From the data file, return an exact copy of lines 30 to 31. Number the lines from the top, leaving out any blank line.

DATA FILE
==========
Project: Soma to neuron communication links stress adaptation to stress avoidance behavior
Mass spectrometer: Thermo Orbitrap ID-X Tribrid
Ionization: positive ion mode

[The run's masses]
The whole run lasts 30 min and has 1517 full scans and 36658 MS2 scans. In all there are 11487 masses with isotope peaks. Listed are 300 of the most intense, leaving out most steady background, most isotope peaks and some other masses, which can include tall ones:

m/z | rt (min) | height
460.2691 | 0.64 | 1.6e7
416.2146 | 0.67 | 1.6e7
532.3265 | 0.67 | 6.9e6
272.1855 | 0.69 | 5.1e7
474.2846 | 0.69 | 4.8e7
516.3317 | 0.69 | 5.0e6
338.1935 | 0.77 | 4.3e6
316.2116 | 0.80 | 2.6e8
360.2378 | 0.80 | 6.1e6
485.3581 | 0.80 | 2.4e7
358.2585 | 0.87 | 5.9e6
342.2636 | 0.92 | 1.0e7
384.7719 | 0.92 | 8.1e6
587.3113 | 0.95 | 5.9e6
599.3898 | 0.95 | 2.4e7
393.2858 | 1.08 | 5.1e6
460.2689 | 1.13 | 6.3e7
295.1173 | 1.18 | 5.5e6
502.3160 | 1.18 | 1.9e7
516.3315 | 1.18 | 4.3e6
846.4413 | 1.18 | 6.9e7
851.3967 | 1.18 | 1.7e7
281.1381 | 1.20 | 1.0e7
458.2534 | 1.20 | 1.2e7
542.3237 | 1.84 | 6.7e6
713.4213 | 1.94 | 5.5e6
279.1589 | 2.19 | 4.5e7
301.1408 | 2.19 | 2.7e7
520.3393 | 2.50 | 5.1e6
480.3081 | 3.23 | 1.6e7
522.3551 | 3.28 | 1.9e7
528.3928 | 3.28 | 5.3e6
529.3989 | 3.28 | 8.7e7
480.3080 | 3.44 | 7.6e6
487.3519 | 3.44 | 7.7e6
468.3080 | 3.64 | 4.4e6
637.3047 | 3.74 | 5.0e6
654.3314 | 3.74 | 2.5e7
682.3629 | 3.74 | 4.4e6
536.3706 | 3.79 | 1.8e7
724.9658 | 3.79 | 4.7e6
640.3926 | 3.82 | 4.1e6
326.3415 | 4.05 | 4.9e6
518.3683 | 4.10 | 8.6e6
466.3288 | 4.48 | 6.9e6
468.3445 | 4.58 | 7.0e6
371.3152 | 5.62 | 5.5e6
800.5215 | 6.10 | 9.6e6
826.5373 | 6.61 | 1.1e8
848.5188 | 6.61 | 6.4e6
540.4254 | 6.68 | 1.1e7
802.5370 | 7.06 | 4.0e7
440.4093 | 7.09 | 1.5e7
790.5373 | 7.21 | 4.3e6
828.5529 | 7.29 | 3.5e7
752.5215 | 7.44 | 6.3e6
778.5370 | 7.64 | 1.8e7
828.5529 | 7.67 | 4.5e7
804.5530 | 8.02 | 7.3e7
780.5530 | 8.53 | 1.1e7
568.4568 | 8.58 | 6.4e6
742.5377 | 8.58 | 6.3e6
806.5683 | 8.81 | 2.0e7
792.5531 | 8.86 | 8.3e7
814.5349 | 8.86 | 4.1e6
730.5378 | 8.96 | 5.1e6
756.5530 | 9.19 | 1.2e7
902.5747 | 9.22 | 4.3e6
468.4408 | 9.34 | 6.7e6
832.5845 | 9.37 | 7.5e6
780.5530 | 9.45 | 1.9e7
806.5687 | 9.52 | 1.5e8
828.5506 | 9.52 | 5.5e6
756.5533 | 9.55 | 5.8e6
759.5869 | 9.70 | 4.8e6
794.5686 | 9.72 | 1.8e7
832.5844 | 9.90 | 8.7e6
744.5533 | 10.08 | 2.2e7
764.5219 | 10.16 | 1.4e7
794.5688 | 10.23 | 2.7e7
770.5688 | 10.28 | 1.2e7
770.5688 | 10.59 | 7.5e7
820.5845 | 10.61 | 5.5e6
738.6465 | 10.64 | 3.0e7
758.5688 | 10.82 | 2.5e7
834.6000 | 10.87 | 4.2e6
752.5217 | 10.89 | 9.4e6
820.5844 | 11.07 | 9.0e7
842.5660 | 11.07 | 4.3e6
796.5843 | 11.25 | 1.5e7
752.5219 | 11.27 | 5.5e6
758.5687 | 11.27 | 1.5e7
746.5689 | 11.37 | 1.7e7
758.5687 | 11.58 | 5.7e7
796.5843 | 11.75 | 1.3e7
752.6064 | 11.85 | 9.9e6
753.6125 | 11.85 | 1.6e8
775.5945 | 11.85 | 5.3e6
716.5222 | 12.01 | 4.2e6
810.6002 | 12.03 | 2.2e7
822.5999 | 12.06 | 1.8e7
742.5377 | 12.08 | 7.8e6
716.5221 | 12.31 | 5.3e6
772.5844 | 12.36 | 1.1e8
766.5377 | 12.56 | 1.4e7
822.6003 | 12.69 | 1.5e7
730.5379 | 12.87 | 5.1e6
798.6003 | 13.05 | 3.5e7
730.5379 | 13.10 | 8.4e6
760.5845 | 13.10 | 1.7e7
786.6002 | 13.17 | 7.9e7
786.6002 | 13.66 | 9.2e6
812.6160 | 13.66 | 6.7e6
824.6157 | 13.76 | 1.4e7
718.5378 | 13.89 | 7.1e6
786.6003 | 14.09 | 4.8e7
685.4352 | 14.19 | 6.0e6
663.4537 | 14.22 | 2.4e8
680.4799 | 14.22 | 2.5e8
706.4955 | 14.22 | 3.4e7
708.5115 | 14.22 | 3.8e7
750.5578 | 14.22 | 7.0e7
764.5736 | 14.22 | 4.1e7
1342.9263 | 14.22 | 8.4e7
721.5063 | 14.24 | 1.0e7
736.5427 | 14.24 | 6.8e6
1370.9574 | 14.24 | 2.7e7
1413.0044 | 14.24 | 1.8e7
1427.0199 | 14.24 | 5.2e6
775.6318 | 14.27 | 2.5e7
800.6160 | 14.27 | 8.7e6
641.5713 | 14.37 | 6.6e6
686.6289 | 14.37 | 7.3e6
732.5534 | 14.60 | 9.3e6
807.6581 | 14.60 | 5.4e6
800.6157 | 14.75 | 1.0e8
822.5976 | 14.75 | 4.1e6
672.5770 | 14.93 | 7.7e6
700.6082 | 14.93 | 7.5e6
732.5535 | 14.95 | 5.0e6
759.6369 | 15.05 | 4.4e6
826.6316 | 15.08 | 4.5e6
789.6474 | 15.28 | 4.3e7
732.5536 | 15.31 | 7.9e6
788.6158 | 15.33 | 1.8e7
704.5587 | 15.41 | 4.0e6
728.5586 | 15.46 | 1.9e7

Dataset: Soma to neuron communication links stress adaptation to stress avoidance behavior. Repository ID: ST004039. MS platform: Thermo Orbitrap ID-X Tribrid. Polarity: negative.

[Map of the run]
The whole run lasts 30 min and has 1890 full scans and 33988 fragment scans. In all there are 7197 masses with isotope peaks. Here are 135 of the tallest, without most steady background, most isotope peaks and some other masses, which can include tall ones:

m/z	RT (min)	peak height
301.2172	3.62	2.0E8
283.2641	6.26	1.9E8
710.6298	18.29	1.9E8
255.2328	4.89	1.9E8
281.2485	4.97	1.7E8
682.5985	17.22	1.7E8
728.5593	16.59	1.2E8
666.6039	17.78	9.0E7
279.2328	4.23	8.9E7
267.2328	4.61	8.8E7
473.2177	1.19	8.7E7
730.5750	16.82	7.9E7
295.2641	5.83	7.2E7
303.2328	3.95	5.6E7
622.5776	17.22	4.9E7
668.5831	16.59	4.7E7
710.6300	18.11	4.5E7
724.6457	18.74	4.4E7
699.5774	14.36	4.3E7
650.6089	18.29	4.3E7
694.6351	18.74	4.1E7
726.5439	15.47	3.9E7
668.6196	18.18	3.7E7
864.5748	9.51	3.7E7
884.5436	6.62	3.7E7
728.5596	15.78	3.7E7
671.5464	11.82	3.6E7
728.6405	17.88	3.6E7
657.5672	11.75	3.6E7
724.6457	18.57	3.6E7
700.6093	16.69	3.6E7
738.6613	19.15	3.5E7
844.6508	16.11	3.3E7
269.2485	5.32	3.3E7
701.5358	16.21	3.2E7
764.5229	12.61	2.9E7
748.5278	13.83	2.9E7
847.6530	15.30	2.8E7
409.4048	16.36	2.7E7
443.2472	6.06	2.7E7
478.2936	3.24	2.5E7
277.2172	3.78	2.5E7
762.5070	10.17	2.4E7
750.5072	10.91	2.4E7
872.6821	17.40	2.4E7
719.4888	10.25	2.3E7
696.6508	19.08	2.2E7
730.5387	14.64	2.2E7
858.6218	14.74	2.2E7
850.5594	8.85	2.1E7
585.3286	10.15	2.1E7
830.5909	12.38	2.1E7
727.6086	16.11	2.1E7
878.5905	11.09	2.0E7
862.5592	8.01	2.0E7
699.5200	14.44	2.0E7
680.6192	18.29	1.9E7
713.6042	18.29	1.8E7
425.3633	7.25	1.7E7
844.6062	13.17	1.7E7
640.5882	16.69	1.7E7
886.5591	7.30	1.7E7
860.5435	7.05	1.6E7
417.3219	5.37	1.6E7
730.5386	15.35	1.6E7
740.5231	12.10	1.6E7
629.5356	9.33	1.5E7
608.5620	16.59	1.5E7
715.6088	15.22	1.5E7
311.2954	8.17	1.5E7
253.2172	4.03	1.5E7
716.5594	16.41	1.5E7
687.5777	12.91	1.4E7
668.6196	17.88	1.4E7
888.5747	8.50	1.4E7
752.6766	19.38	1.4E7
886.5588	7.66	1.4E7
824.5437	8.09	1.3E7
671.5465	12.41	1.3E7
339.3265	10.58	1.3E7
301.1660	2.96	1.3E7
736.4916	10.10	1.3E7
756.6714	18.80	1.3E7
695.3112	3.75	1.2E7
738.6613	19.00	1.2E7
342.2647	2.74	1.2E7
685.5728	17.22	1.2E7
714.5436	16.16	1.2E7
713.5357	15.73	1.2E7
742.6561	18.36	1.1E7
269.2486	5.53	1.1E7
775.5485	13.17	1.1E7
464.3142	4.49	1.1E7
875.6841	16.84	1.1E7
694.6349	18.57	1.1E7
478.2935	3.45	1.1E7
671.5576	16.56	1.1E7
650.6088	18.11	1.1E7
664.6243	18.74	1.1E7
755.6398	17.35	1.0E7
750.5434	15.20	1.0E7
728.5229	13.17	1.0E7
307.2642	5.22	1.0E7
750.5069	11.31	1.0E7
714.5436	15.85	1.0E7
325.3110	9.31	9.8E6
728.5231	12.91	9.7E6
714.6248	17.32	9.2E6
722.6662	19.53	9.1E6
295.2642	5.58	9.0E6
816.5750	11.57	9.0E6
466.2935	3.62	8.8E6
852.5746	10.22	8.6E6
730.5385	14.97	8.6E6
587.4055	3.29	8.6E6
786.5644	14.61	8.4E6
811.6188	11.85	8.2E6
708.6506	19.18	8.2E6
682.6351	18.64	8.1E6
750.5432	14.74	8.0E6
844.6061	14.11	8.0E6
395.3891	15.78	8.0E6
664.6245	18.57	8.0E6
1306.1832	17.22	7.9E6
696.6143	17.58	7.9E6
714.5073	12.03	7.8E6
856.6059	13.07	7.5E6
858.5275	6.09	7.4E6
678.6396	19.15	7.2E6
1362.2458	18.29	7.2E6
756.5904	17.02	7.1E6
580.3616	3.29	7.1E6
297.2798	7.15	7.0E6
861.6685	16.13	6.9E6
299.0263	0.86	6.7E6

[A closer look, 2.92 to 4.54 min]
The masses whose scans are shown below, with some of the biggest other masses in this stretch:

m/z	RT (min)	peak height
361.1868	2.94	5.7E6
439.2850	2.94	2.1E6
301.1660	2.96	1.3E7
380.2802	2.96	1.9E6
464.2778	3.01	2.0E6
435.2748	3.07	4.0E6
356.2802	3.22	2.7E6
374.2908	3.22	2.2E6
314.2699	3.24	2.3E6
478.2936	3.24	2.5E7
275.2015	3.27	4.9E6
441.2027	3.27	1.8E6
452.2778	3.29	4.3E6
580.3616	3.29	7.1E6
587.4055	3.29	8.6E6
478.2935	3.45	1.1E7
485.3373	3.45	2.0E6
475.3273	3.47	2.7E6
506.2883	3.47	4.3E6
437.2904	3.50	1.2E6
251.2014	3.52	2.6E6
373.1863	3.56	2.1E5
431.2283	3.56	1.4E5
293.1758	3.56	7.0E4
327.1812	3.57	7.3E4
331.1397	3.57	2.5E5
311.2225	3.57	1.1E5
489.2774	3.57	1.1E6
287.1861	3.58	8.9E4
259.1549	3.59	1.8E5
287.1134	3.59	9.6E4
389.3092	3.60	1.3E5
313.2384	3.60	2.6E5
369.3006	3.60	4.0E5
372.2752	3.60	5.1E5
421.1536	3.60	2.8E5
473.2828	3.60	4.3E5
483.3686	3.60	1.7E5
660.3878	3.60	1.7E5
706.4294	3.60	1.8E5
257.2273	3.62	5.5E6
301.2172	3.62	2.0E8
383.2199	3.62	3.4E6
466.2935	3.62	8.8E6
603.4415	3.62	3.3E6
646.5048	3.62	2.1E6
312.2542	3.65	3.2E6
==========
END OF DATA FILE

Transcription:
458.2534 | 1.20 | 1.2e7
542.3237 | 1.84 | 6.7e6